My husband went away this week and I must admit that I was relieved when he'd gone.
And as much as I'd love to be writing a post about that being because I was glad to have the house to myself, that I got a week off picking pants and socks off the floor, and that I spent the entire time listening to Magic FM, watching Coronation Street and surviving on a diet of crunchy peanut butter, hot chocolate and marshmallows, I'm afraid that's not what's on the cards (although, for the record, I did enjoy all of that very much).
No, it's because I hate saying goodbye. In fact, it makes me feel sick.
I've always been the same and not just with him. When I'm with my family at Christmas and we all eventually have to go our separate ways, when my best friend comes to stay and then she has to leave to go back to a whole different city, and when sport takes over ITV and makes me miss out on my favourite soap. I really don't like separation.
Absence does make the heart grow fonder, which doesn't do anybody any harm, but it also makes us vulnerable. It makes us admit that we miss people, that we wish we could be with them more, and that we have to be able to fend for ourselves without them (which, after having assessed my food choices, you're probably questioning whether I'm capable of doing).
You think you're done with being vulnerable when the early stages of a relationship are out of the way. You've been through the awkward parts, the nervous parts, the parts where you tell an anecdote about your brother finding you so annoying that he pushed a warm poached egg into your face and wonder whether they're ever going to call again. And then you settle into it and though you obviously have to keep making an effort, you're not afraid any more, you know where you stand (which, in my case, is absolutely nowhere near a cooked breakfast).
But then when one of you goes away, all your vulnerabilities come to pay you a visit. You stop caring so much about how terrible they are at turning the lights off in rooms they're no longer in (like, SO terrible), and how much better life would be if they could please remember to take one of your Bags for Life with them to Tesco instead of relentlessly bringing extra plastic ones home (AM I RIGHT, LADIES) and you just hope very much that they will come home safely and carry on their life with you. It gives you a little perspective.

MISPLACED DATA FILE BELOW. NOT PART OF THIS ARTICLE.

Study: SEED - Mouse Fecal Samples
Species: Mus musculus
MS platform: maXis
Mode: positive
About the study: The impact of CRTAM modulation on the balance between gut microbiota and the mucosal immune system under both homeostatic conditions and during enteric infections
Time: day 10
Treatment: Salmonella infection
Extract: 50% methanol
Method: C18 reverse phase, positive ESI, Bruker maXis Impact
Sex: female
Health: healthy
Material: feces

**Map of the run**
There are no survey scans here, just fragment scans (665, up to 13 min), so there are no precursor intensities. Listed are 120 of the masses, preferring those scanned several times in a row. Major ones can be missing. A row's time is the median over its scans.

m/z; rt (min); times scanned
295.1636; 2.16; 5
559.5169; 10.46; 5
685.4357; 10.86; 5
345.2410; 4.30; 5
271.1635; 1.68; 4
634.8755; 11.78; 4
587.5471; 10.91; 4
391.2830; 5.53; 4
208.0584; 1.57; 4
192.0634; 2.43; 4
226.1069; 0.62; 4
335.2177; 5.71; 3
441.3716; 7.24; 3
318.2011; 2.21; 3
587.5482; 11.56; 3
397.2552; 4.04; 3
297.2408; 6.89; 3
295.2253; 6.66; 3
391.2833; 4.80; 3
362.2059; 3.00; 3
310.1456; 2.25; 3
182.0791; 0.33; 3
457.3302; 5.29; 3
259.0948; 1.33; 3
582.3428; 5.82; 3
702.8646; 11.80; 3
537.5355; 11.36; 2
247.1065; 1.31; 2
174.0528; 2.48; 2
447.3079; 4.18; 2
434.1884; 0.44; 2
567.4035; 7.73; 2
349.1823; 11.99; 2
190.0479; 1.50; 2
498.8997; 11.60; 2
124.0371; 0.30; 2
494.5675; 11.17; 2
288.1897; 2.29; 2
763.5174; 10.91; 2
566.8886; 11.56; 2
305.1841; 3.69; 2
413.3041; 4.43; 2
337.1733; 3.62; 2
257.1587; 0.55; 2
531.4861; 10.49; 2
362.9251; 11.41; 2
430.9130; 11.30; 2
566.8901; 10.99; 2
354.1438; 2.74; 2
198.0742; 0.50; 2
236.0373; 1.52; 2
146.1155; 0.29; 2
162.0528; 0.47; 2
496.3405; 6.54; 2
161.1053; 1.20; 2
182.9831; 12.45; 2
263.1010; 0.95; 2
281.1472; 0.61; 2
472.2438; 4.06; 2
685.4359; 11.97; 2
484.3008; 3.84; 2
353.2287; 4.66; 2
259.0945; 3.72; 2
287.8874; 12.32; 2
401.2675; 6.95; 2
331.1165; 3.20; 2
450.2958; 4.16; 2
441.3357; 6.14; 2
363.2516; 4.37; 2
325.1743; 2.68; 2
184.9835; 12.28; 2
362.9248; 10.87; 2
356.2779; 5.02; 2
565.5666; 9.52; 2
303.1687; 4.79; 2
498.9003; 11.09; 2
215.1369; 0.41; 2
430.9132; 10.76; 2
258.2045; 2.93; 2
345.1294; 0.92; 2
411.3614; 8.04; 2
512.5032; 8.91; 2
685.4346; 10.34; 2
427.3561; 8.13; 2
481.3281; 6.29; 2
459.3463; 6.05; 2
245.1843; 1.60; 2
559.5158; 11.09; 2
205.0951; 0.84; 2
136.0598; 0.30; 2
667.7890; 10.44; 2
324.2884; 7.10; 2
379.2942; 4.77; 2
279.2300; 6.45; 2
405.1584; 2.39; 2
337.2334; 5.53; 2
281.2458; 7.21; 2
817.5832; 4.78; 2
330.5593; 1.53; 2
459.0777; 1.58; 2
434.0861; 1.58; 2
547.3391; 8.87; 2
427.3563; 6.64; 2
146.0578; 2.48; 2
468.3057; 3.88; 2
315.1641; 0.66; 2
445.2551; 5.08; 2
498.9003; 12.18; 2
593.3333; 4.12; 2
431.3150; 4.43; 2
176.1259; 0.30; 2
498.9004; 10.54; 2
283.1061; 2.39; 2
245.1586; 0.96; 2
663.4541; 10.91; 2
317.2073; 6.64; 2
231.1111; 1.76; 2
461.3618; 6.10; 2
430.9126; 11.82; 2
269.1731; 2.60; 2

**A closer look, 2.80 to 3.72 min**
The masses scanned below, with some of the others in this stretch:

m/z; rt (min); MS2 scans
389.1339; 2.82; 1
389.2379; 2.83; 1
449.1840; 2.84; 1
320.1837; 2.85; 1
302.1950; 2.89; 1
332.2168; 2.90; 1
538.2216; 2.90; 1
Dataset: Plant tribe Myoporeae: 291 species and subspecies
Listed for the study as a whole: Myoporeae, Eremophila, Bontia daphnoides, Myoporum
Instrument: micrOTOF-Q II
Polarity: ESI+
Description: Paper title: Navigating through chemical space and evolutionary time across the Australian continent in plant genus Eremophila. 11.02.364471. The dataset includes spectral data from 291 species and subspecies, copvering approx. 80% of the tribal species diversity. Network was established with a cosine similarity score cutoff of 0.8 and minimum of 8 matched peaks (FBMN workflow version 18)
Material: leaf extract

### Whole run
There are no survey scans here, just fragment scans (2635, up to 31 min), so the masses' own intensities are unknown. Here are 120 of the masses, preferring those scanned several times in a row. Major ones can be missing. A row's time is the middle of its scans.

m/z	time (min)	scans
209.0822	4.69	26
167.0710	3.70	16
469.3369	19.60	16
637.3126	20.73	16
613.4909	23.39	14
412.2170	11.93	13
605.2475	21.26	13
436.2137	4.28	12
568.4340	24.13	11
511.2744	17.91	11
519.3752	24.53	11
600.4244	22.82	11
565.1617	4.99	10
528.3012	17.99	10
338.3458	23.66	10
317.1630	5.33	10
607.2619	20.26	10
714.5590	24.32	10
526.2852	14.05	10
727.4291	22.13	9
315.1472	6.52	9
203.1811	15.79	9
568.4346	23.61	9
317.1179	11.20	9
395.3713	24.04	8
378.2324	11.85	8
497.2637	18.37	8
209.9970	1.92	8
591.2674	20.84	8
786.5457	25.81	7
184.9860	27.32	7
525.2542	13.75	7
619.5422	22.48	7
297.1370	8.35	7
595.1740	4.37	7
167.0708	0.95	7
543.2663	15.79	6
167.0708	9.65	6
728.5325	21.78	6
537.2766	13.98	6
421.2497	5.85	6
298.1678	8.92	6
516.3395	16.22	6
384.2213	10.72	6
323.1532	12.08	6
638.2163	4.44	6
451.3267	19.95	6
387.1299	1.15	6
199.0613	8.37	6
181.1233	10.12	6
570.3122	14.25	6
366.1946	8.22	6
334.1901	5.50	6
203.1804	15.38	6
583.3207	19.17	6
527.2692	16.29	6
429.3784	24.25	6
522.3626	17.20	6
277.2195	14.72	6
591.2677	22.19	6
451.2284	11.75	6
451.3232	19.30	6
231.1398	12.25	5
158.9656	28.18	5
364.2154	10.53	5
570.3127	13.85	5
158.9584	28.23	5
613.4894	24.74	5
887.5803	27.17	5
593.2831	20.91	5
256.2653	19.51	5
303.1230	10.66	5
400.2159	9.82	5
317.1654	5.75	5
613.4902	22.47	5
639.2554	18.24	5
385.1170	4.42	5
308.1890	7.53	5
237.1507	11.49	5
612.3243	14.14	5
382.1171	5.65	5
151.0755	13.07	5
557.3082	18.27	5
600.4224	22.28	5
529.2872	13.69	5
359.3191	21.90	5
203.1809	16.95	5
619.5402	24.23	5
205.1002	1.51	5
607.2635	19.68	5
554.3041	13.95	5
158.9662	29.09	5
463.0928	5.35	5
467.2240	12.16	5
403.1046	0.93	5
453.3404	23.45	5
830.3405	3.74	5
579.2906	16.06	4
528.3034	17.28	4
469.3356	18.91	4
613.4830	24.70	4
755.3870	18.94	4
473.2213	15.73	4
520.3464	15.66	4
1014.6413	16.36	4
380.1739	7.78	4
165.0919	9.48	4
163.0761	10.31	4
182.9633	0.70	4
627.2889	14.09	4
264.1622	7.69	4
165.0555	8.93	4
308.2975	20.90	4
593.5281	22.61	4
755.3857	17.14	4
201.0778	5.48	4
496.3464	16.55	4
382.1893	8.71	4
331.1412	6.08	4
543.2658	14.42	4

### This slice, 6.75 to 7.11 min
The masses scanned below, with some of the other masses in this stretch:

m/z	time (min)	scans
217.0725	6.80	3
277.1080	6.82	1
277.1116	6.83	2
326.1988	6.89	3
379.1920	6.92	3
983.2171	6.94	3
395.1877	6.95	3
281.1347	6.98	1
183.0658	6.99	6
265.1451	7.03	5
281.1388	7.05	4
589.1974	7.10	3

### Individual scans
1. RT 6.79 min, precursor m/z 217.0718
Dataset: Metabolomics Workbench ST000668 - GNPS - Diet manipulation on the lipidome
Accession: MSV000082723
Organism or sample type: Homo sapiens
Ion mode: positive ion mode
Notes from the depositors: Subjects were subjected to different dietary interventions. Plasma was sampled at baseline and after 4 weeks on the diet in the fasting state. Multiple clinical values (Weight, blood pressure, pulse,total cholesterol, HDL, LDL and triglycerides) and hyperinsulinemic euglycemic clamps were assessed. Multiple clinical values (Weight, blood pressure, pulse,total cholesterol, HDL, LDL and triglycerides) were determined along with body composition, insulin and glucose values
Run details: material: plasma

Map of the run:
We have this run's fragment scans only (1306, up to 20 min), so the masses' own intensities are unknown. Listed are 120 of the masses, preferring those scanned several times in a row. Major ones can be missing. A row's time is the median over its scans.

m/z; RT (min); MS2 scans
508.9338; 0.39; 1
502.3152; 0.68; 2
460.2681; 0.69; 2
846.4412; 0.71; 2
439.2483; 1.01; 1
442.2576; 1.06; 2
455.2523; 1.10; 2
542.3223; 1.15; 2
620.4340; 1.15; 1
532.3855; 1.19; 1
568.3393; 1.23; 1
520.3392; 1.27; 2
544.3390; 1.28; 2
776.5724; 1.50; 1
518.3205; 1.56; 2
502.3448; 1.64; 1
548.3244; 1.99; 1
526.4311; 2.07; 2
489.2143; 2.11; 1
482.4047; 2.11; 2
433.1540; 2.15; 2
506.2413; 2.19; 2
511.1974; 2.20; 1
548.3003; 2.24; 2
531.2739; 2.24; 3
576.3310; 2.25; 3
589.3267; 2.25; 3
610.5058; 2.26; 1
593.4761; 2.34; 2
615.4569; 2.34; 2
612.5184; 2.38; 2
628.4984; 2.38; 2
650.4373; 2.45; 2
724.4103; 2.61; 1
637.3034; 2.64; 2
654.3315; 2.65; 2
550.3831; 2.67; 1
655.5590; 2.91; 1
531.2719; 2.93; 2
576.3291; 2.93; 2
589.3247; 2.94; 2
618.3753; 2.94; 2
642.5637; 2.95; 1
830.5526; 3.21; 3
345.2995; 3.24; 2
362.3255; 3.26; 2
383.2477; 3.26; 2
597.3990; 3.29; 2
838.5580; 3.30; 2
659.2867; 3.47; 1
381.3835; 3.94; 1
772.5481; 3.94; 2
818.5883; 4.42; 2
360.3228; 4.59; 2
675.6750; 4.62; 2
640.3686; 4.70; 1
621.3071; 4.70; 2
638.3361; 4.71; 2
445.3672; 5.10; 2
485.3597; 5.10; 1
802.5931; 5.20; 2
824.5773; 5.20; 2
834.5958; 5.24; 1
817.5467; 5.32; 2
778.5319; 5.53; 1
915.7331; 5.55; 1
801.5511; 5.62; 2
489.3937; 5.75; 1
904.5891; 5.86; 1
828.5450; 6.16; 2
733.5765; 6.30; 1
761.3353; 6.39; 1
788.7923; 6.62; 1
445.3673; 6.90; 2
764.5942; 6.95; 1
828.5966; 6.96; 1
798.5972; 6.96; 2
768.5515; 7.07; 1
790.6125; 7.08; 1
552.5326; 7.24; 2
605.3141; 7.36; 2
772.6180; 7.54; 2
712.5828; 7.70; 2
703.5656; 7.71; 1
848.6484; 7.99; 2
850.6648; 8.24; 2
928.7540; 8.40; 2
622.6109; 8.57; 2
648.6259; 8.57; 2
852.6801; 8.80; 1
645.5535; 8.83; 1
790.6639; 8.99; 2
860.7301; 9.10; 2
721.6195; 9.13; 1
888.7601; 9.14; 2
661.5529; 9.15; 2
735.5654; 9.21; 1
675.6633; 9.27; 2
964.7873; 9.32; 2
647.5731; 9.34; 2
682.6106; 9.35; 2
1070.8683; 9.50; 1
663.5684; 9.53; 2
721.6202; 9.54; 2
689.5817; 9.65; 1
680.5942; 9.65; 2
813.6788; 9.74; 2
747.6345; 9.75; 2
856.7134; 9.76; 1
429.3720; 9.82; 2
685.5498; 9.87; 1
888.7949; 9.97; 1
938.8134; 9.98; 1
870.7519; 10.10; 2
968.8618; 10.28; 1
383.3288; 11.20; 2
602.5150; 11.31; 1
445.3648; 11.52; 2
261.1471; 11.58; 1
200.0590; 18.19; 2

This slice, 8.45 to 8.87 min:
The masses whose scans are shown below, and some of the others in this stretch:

I have written a lot before about how important it is to have time apart and I stand by that - it's very good for your collective health - but the bit when one of you actually has to leave is still hard. It suddenly makes you realise that the two of you are a little unit and that when one of you goes away, that unit becomes a little lop-sided. Of course you'll be fine - as discussed last week, you've got to have enough confidence to survive as a stand-alone human - but you're still allowed to acknowledge that farewells are not your favourite thing.
Sometimes you forget what a risk you take by investing everything in another person. You don't think about the power you have to shatter each other. But it's always there and goodbyes, even short term ones, can't help but remind you.
All you can do is crack on with your life and look forward to the next time you'll be together. The next family gathering, the next spa weekend with a chum, and the next opportunity to ask your other half whether he really thinks the bathroom floor is a suitable resting place for his undergarments.
Because, in your heart of hearts, you know you'd never want to say goodbye to that.